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Do You Have Strong Views about What You Read?

The Heat of Battle

People have really strong views about a lot of things. Their favorite drink. Favorite junk food (or why not to have a favorite junk food). To-may-to, ta-mah-to, let’s talk the whole thing out.

Sorry.

Okay, so there was a discussion on one of my writers’ email loops about stand alone books and series/connected books. That got me thinking and looking at my own reading preferences, both past and present.

At first, I was like, series are a new thing—oh wait. Nancy Drew. Okay, so series aren’t exactly a new thing.

But they feel new.

As a reader, when I found an author I liked, I went looking for more books by that author. I didn’t care if the stories were only connected by who wrote them (stand alone) or connected by the characters IN them. I will admit that I have enjoyed loosely connected books. It’s always fun to catch up on what favorite characters have been doing since “the end.”

But my main criteria was not “is this story connected to a bunch of other stories.” My main criteria has always been “is this a story I loved reading?” And “how many more great stories has this author written?”

Through the library I have met many favorite authors: Georgette Heyer, Elizabeth Cadell, Mary Stewart, Alastair Maclean (why do they keep messing up his stories when they take them to film?), Helen MacInnes and yes, Nancy Drew (I know she is a character and not an author, I’m just too lazy to look up who is credited with writing her – though a book about that was recently released? I bought it, or got a sample, not sure which).

One of the problems I have with series or connected books is:

  1. If the series is set in a small town, then the romance and/or death toll begins to stretch even my willingness to suspend disbelief. I call this the Murder She Wrote effect. With the related Romance She Wrote effect.
  2. If the series involves the same character, I just kind of get tired of them. I feel bad, but if they don’t grow or change enough, or ever get a happy romantic ending…sometimes “the end” needs to mean “the end.” Let those poor characters have some peace.
  3. Even if the series isn’t set in a smaller town, the circle of people is the same, so after a while, you feel like you spend the first few chapters meeting all the  previous people, all that catching up…it gets kind of exhausting. Like a constant family reunion. I will freely admit to skipping backstory after a while. There are only so many ways to present the same information over and over…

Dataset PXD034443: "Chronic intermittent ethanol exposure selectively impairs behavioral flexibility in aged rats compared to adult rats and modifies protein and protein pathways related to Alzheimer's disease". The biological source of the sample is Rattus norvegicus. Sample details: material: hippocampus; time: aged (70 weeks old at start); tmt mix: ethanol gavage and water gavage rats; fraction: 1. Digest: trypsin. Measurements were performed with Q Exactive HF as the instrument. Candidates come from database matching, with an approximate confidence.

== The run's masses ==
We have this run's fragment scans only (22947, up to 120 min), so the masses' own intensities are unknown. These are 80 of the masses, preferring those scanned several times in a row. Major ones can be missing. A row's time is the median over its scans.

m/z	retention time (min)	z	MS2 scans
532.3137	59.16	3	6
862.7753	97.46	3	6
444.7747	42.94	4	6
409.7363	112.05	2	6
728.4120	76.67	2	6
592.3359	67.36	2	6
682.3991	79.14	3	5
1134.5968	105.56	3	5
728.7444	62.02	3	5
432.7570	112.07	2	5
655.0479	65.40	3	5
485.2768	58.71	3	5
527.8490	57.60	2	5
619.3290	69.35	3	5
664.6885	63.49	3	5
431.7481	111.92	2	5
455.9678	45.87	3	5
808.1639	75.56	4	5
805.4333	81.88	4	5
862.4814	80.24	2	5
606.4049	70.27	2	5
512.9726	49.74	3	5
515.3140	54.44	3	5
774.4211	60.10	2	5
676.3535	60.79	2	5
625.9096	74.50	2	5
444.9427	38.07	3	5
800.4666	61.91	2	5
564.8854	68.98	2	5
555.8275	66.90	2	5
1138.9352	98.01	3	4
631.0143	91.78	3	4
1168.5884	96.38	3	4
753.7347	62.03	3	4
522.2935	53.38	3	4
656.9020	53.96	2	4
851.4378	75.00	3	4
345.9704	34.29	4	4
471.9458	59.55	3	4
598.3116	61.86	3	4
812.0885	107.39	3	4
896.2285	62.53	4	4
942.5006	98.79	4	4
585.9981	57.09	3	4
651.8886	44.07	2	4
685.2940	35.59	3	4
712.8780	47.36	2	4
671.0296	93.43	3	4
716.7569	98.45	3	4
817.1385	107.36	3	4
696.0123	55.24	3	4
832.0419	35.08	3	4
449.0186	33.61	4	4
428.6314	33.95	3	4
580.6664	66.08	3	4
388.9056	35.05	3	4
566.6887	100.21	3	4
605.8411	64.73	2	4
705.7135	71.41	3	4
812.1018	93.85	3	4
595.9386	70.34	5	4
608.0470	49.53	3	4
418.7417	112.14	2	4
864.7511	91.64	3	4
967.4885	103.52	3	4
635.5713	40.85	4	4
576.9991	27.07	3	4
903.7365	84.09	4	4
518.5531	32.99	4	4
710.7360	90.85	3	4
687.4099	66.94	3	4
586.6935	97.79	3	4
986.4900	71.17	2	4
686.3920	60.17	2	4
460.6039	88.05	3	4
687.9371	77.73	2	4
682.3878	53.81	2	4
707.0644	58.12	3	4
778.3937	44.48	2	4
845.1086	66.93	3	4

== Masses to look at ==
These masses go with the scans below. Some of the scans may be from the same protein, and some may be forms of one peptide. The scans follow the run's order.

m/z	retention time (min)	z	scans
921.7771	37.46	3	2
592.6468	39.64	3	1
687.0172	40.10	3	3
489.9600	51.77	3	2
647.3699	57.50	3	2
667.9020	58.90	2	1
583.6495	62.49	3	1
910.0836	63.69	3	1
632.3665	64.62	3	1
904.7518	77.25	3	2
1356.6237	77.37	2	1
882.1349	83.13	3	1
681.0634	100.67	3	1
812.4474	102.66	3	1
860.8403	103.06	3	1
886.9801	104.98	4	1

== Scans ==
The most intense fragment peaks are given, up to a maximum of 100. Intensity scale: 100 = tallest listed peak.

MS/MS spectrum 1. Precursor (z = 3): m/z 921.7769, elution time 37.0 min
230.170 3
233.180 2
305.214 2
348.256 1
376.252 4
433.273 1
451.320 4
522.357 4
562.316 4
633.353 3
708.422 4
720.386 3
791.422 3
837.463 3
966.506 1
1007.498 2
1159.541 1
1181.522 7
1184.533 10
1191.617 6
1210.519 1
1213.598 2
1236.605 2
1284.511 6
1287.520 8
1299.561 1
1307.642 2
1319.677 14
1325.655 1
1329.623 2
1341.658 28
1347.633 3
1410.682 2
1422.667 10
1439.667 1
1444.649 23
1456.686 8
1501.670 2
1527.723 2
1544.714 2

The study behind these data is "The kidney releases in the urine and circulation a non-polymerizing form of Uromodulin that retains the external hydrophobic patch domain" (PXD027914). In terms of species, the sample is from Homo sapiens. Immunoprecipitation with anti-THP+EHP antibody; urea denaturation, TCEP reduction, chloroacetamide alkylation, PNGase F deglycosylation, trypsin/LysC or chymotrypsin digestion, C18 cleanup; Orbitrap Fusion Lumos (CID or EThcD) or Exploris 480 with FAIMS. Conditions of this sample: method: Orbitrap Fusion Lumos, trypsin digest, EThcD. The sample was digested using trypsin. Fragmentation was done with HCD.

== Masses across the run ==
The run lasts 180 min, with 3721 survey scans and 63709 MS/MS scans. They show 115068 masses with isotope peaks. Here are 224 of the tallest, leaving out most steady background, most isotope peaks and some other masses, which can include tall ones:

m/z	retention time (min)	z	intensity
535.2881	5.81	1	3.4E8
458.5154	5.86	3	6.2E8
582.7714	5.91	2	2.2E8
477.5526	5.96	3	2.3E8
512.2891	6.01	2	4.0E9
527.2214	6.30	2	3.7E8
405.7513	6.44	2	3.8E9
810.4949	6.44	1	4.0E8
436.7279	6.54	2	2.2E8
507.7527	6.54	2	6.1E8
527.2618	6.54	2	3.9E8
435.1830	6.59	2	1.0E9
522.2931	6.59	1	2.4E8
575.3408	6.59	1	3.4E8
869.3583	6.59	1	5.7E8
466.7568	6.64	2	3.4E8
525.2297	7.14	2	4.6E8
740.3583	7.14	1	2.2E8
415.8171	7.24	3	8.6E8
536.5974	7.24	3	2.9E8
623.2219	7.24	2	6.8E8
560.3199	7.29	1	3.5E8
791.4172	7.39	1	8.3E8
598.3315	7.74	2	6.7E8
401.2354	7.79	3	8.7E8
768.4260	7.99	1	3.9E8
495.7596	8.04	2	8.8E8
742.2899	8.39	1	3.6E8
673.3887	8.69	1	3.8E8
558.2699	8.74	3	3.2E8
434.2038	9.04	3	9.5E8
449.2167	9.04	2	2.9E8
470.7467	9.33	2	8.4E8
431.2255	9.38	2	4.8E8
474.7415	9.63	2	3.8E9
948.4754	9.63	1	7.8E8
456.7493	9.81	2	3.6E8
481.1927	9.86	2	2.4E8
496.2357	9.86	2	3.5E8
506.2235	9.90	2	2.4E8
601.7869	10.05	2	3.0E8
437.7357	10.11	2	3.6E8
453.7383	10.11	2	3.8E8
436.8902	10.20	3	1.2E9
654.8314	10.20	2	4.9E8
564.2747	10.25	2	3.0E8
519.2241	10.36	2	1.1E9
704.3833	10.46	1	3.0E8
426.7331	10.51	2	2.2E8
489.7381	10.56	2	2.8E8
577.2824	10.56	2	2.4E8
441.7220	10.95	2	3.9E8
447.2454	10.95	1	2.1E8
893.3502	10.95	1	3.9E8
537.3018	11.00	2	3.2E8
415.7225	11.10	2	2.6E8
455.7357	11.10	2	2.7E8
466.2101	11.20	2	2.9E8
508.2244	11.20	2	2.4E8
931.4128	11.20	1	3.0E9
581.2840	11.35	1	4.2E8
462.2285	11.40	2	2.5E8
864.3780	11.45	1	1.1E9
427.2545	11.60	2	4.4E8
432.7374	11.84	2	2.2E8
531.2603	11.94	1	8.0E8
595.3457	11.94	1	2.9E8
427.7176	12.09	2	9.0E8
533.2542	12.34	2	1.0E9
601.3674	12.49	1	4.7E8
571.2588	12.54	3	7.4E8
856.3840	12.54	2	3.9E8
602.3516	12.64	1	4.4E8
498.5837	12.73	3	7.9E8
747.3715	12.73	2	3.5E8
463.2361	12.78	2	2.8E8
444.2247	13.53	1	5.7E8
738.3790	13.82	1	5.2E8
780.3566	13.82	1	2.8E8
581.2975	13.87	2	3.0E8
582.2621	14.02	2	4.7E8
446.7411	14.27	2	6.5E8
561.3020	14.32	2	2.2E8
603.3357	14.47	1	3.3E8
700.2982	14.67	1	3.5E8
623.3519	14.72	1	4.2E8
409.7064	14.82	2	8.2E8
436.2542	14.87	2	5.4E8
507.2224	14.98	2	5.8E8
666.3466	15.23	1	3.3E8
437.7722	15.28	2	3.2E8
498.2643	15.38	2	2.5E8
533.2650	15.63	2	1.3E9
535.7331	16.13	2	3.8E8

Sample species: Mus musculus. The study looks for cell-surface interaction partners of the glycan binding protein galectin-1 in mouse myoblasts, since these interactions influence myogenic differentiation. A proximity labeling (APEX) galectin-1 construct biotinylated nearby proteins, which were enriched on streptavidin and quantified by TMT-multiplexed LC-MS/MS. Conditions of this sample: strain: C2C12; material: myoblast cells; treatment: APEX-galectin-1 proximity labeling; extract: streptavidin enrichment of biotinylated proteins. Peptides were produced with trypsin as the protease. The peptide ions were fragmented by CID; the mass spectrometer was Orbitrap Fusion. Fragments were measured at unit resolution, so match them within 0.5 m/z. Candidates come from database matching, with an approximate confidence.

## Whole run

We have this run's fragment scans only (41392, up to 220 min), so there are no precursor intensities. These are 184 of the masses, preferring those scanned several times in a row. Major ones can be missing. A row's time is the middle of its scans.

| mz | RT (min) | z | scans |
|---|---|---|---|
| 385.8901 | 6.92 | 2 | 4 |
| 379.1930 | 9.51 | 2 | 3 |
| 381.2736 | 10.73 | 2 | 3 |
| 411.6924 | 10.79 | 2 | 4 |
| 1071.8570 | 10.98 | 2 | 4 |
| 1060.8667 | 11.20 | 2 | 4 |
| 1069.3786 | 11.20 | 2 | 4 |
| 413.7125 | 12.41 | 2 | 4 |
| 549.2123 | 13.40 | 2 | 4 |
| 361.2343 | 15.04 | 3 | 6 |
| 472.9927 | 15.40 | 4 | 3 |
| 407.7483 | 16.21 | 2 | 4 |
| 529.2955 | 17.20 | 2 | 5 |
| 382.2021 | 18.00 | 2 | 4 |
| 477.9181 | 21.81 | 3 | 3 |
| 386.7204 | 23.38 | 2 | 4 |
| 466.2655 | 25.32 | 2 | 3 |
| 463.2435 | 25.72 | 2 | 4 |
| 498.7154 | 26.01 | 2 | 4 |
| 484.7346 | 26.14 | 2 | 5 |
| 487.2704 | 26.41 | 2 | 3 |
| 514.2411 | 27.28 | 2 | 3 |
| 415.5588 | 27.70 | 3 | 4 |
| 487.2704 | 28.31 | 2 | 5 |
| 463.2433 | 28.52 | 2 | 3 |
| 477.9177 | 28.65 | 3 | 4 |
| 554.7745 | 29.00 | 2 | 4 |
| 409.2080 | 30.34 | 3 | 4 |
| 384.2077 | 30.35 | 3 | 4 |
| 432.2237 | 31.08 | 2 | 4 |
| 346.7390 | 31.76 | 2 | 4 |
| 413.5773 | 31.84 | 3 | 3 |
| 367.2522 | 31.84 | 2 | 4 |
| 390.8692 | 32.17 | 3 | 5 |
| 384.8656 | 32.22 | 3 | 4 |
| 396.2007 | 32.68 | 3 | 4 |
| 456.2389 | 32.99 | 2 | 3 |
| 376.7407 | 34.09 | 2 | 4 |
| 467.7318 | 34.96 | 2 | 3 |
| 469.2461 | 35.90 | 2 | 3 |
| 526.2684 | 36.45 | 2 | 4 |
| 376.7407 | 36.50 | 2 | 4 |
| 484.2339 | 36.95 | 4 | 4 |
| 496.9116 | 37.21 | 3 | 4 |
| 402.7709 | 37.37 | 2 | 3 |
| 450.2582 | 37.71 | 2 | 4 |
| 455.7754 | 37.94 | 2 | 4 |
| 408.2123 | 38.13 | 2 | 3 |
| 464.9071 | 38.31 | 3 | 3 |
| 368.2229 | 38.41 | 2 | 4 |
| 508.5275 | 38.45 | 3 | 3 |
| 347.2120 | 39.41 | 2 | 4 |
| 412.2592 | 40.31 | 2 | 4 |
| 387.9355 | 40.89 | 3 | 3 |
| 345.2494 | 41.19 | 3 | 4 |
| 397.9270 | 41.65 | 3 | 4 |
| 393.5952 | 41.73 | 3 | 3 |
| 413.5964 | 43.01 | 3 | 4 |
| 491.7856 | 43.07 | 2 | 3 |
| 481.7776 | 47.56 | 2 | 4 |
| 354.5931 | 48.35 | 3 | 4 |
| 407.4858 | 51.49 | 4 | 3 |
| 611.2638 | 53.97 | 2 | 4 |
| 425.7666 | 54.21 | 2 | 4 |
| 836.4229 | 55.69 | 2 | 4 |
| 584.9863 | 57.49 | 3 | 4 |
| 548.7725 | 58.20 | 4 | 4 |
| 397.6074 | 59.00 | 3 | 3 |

That’s not to say there aren’t stand alone novels that I haven’t wished would go on. Because there are. So that leaves me conflicted. Not long ago I got an email from someone who had just finished Out of Time, and wanted to know if there was another book with those characters. That the ending felt like there was more.

That reader was right. I had fully intended to write another book about Mel and Jack. And some life stuff and some writing stuff got in the way. But the email prompted me to think about that and about how we read and what prompts us to stay with an author. (And got me thinking about writing that follow-up story again…)

As an example, I fell in love with Mary Stewart’s books after seeing The Moonspinners. I went hunting for her backlist and read everything I could find. When she took her turn into the Merlin stuff, I followed her for the first two books? I don’t remember why I didn’t read more. I just didn’t. But I tried them because I loved her writing.

When I took a right turn out of romantic suspense and into science fiction romance…well, I’m not sure how many of my readers took that turn with me. I will admit it surprised me very much, so I imagine it surprised them.

But I also know that—at their core—all of my books are very much MY books, written from who I am and how I play with words and plots.

So of course, I always hope that readers will be like me (a little?) and look past the genre to the one thing that unifies all my books: me. Their author.

Which brings me to my last question of March (and your last chance to comment to enter this month’s gift basket!), how do you read? Do you follow an author where ever they wander? Or do you stick within your favorite genres and let them go? Hope they’ll come back to your genre some day? Or do you have “enough” books/authors that if one drops off, you don’t feel their loss?

I know I posted last blog that this would be the blog I announce the March gift basket winner, but, um, I forgot there were 31 days in March. Or something like that. So you can still get a comment in under the wire to enter my drawing for an AnaBanana gift basket ($25 value). And the winner will be announced the first blog post of the new month. Which will be next blog post for real this time.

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Perilously yours,

Pauline

“Grinning and loving it, RELATIVELY RISKY by creative talent Pauline Bard Jones is a hoot!  Humorous dialogue, rapid pacing, lovable characters and a no-holds-barred setting in New Orleans make a perfect storm of a book. Add a few evil villains to fight and you have a read that can not be put down. Eagerly awaiting the next volume in The Big Uneasy saga.” SingleTitles

Relatively Risky cover art

A girl. A guy. Bad guys with guns. What could possibly go wrong?

Relatively Risky marks my return to romantic suspense! You can buy it in print, digital and audio, too!